I didn’t get my headphones on in time to block out the excuse machines in the desks around me.

It was the refs.

It was a lousy Carolina performance, nothing to do with Denver.

It was bullshit.

I get it. It sucks to lose.

It Super Sucks to lose a Super Bowl.

You don’t win championships with dances. You don’t win them before they’re played.

If you’ll excuse me, I’ll put on a little Oscar De’Leon in my knockoff Sony headphones and revel in a little orange celebration of my own.

Sorry, Panthers fans. Maybe next year.

NOT this year.

super bowl quote

 

 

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17 Replies to “Why I Really Tried to Talk No sh*t to Panthers Fans Today”

  1. See not being a huge football, I honestly couldn’t care less. Yes, I did totally watch though, because of the commercials and the food, but still your thoughts are more how I feel at the end of the baseball season. I am hoping this year though I will be able to say I feel sorry for the other team, but secretly be happy that my team finally won the World Series. Still though congrats to the Broncos and glad you had your moment finally with their win last night 🙂

    1. That’s fair. The Super Bowl isn’t everyone’s game. You know what it’s like to lose too, recently, and I think it’s part of it all – I talked to Grace about this. She has six second-place tournament medals!

      It was a good moment, and it’s a great feeling to keep inside me as I live here in Carolina.

  2. I’m a huge fan of sports. I try to avoid parties because I don’t want chit chat. I want to watch a ballgame. Yes, I was half ass rooting for the Panthers.
    I get it. Sports get into your blood and soul. Almost like family. Congrats on the W.

    1. I’m with you on the sports fandom, and being selective of who you mingle with – especially for big games, and, for me, big games with your team in it.

      I’m there for the game, not the hype, not the commercials, not the halftime show. I kind of hate the Super Bowl. I wish no one cared so we could play the dang-blasted football game.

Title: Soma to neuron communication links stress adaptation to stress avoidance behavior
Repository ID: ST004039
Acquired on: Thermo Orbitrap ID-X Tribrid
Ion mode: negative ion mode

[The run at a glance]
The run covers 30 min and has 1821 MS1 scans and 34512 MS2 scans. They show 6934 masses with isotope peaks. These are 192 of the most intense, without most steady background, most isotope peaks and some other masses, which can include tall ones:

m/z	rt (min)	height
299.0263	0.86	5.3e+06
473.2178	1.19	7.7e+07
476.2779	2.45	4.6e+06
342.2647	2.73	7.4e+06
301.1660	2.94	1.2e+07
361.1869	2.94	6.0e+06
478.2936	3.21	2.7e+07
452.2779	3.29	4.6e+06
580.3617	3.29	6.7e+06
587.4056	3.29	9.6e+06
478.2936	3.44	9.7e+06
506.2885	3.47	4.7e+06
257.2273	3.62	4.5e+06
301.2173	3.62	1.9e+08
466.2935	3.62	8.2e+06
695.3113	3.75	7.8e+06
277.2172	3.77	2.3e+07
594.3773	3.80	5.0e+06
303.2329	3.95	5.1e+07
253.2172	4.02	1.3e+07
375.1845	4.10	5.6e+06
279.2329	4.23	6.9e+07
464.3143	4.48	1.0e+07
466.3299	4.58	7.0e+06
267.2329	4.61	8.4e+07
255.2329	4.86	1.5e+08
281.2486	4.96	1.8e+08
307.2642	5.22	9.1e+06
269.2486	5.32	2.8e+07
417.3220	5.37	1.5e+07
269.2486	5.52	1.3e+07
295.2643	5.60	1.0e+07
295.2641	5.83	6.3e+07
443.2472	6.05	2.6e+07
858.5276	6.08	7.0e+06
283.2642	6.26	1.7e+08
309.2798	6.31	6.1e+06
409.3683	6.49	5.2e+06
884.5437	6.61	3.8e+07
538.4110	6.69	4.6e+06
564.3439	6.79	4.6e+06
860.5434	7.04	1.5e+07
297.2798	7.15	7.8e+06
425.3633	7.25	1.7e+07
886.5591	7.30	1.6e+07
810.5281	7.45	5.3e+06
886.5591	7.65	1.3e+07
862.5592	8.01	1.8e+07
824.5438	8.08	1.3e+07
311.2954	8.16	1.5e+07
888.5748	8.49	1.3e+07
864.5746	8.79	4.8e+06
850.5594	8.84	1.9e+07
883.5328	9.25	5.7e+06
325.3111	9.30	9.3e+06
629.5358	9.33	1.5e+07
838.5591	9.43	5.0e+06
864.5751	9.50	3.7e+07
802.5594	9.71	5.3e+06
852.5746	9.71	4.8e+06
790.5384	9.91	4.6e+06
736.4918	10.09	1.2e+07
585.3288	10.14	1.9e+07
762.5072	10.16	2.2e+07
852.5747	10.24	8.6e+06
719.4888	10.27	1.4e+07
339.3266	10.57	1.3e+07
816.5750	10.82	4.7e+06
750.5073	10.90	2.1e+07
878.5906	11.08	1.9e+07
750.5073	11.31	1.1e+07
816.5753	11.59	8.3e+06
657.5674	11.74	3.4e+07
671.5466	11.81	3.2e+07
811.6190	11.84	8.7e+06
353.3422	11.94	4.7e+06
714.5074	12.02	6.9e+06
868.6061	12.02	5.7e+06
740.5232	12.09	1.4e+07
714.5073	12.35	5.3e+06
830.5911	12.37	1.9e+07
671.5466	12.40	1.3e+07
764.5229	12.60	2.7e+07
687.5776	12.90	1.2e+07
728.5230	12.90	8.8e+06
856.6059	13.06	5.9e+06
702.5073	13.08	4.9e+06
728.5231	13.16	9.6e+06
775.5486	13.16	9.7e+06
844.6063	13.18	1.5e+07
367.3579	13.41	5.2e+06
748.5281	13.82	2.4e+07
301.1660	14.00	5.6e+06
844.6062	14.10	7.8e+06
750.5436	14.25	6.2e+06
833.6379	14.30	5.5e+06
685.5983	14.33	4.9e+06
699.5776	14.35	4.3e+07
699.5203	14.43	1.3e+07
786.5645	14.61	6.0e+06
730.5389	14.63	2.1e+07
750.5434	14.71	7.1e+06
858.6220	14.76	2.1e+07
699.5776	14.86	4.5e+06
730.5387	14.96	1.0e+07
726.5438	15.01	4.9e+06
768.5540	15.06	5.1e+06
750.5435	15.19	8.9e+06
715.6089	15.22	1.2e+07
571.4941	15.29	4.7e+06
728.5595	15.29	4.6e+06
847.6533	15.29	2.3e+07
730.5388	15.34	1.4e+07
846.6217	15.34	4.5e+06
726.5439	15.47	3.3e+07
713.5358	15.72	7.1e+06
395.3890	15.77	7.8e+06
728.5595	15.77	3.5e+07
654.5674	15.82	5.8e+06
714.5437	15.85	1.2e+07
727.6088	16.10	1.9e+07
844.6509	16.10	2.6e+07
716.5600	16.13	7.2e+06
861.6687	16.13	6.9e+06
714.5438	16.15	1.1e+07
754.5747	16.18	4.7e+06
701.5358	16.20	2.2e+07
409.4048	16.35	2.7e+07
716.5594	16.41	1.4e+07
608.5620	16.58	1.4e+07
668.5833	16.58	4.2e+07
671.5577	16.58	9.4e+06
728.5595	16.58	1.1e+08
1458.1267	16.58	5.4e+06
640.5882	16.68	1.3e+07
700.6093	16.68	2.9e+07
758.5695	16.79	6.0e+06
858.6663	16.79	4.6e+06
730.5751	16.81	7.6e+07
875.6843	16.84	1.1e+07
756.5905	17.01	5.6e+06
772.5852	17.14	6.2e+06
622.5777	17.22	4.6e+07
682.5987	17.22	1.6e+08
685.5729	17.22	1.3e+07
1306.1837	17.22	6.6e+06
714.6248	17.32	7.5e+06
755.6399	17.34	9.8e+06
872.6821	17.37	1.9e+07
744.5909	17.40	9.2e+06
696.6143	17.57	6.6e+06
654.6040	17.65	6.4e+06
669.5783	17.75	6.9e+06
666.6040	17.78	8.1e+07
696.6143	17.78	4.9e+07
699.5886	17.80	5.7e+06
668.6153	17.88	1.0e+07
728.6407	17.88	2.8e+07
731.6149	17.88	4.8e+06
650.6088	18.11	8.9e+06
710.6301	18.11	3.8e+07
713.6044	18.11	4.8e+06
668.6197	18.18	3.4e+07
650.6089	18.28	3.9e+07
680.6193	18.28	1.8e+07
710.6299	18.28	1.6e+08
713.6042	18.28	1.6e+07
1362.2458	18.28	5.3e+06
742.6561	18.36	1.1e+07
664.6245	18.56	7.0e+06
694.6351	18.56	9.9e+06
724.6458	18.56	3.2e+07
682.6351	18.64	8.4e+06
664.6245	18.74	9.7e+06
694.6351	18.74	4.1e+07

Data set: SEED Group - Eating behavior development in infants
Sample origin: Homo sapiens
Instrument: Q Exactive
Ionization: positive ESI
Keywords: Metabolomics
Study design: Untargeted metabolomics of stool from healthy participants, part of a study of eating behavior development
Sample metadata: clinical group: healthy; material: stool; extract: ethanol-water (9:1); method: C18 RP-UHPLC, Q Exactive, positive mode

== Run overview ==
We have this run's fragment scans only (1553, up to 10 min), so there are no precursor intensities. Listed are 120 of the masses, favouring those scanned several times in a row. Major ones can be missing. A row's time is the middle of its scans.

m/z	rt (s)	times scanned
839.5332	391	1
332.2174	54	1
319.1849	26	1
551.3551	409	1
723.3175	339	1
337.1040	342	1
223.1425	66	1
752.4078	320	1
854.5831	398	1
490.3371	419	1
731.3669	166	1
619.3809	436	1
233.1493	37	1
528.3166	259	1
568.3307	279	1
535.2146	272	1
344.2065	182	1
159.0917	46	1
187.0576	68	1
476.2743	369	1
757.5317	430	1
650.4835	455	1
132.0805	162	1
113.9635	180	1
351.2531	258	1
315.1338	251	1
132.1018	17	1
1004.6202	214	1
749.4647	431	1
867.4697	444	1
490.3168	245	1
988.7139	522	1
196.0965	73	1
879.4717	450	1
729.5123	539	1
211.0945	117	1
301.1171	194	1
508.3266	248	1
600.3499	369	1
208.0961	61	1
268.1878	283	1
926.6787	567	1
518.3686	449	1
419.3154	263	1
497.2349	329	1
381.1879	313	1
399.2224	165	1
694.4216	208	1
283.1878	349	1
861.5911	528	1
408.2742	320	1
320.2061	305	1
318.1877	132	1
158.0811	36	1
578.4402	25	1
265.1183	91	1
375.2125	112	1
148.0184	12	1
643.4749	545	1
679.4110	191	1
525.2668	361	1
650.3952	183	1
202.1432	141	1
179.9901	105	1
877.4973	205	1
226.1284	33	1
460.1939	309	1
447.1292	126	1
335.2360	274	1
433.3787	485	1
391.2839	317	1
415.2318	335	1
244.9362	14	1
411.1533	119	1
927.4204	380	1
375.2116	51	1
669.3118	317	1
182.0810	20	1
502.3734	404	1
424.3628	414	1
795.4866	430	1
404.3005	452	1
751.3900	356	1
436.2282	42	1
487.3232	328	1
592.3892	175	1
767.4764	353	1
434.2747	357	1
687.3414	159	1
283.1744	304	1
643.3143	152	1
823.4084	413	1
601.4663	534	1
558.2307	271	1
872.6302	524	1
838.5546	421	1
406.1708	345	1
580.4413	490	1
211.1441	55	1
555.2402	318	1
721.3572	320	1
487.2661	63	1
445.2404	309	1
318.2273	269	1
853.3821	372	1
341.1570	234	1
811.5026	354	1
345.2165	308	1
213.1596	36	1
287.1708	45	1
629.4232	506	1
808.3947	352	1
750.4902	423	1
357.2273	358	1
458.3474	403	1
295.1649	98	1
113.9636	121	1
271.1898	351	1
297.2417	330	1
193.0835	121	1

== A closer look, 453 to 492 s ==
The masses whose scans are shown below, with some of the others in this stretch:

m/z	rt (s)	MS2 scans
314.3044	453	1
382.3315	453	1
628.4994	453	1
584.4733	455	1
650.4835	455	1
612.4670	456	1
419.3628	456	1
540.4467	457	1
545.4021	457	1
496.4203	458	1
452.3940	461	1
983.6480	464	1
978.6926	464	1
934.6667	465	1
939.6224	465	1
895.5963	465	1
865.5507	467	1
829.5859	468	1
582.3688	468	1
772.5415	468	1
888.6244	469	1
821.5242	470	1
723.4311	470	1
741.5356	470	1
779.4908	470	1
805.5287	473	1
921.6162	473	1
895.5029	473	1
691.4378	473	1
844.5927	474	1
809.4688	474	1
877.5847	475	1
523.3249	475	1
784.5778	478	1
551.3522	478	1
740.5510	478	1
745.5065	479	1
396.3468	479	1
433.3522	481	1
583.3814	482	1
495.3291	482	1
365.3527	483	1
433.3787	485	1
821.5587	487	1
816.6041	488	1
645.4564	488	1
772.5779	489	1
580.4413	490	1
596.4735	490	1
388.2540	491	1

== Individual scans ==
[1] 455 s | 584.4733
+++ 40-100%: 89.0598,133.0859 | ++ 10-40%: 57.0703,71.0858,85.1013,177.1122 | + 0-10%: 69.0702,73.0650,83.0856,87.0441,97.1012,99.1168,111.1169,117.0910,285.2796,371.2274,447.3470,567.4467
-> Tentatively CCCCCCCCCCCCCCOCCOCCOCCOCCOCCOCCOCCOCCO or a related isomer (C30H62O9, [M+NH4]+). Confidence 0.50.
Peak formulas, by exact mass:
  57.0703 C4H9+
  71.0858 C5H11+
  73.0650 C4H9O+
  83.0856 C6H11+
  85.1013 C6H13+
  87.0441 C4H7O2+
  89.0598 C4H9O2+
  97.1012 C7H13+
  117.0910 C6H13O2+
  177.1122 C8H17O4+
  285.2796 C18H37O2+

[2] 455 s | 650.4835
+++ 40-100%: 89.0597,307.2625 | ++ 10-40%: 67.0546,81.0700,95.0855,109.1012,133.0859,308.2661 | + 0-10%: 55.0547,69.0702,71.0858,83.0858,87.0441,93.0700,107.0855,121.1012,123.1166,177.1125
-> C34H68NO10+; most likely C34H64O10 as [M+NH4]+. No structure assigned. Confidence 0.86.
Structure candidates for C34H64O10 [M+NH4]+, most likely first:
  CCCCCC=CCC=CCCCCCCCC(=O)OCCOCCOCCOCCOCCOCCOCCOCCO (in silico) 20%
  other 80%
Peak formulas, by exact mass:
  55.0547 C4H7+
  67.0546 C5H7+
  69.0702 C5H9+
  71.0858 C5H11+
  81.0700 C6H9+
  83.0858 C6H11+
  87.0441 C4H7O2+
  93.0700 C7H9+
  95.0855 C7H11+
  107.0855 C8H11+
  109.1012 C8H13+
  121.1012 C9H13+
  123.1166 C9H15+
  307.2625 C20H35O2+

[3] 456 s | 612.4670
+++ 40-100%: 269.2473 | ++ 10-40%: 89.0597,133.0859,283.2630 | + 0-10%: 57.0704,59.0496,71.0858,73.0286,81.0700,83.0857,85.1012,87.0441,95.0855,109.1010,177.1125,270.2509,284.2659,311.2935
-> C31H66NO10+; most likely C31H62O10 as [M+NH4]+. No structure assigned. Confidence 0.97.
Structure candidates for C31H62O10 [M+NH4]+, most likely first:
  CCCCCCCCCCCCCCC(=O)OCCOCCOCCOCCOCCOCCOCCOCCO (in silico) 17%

It’s your blood and soul and sometimes you wish your team will not lose just so you can bypass one heartbreak right now, you know? Although that’s a lousy waste of a title. I’d rather just revel in it than wish for it so hard so you don’t have to deal with the back end of it.

  3. Awesome post my friend! I’m not a huge sports fan and know very little about it. I watched the game with my son, his girlfriend and my daughter. We could have lost and I’d still be grinning from ear to ear!

    1. Thanks Tiff. When your home team plays in it, it becomes more about civic pride. Winning was the only option for me – and doing so felt more like relief than jubilation at first!

      I hope I’ll be able to just revel in it a bit at some point!

  4. The #1 cause of discontent is the gap between what IS and what you’re wishing it was. Continually wanting other than what’s staring you in the face will always bring misery.

    Because NC beat my Seahawks, I was rooting for Denver. Happy here!

    Thanks for sharing the story about your Dad.

    1. God, don’t I know that, Susan. It’s that struggle to stay in the moment and out of your own head.

      I wondered how Seahawks fans would see it – that the team they lost to in the playoffs beat the team they beat two years ago.

      Glad to fit my dad into the story, any time. Thanks for coming by.

    1. Quentin! I’m going to get your email address from your comment. I had it on my other phone – the one that just took a swim in a cup of Pepsi Max.

      Orange was definitely less intrusive than a helmet – which was duly returned (I kissed the logo and grossed everything out.)

      I wish Seattle’s defense had tumbled like the babushkas.

  5. Bleu blanc et rouge – that would be the Montreal Canadiens in American speak – have won the Stanley Cup 24 times. And made the finals 10 more times were they didn’t get a sip. I have been fortunate enough to see them win it a few times, but not since 1992 – 93 Season and I remember every single overtime game of that incredible run. But 1992 was a LONG time ago now. Soon. Please soon.
    But, at least I’m not a Leafs fan. HA!

    1. Isn’t there a chance no Canadian teams will make the playoffs? that’s incredible. Teams called the Ducks and Lightning are thriving, and the old teams like Montreal and Toronto are floundering.

      Not that you mind much about the Leafs, Rore.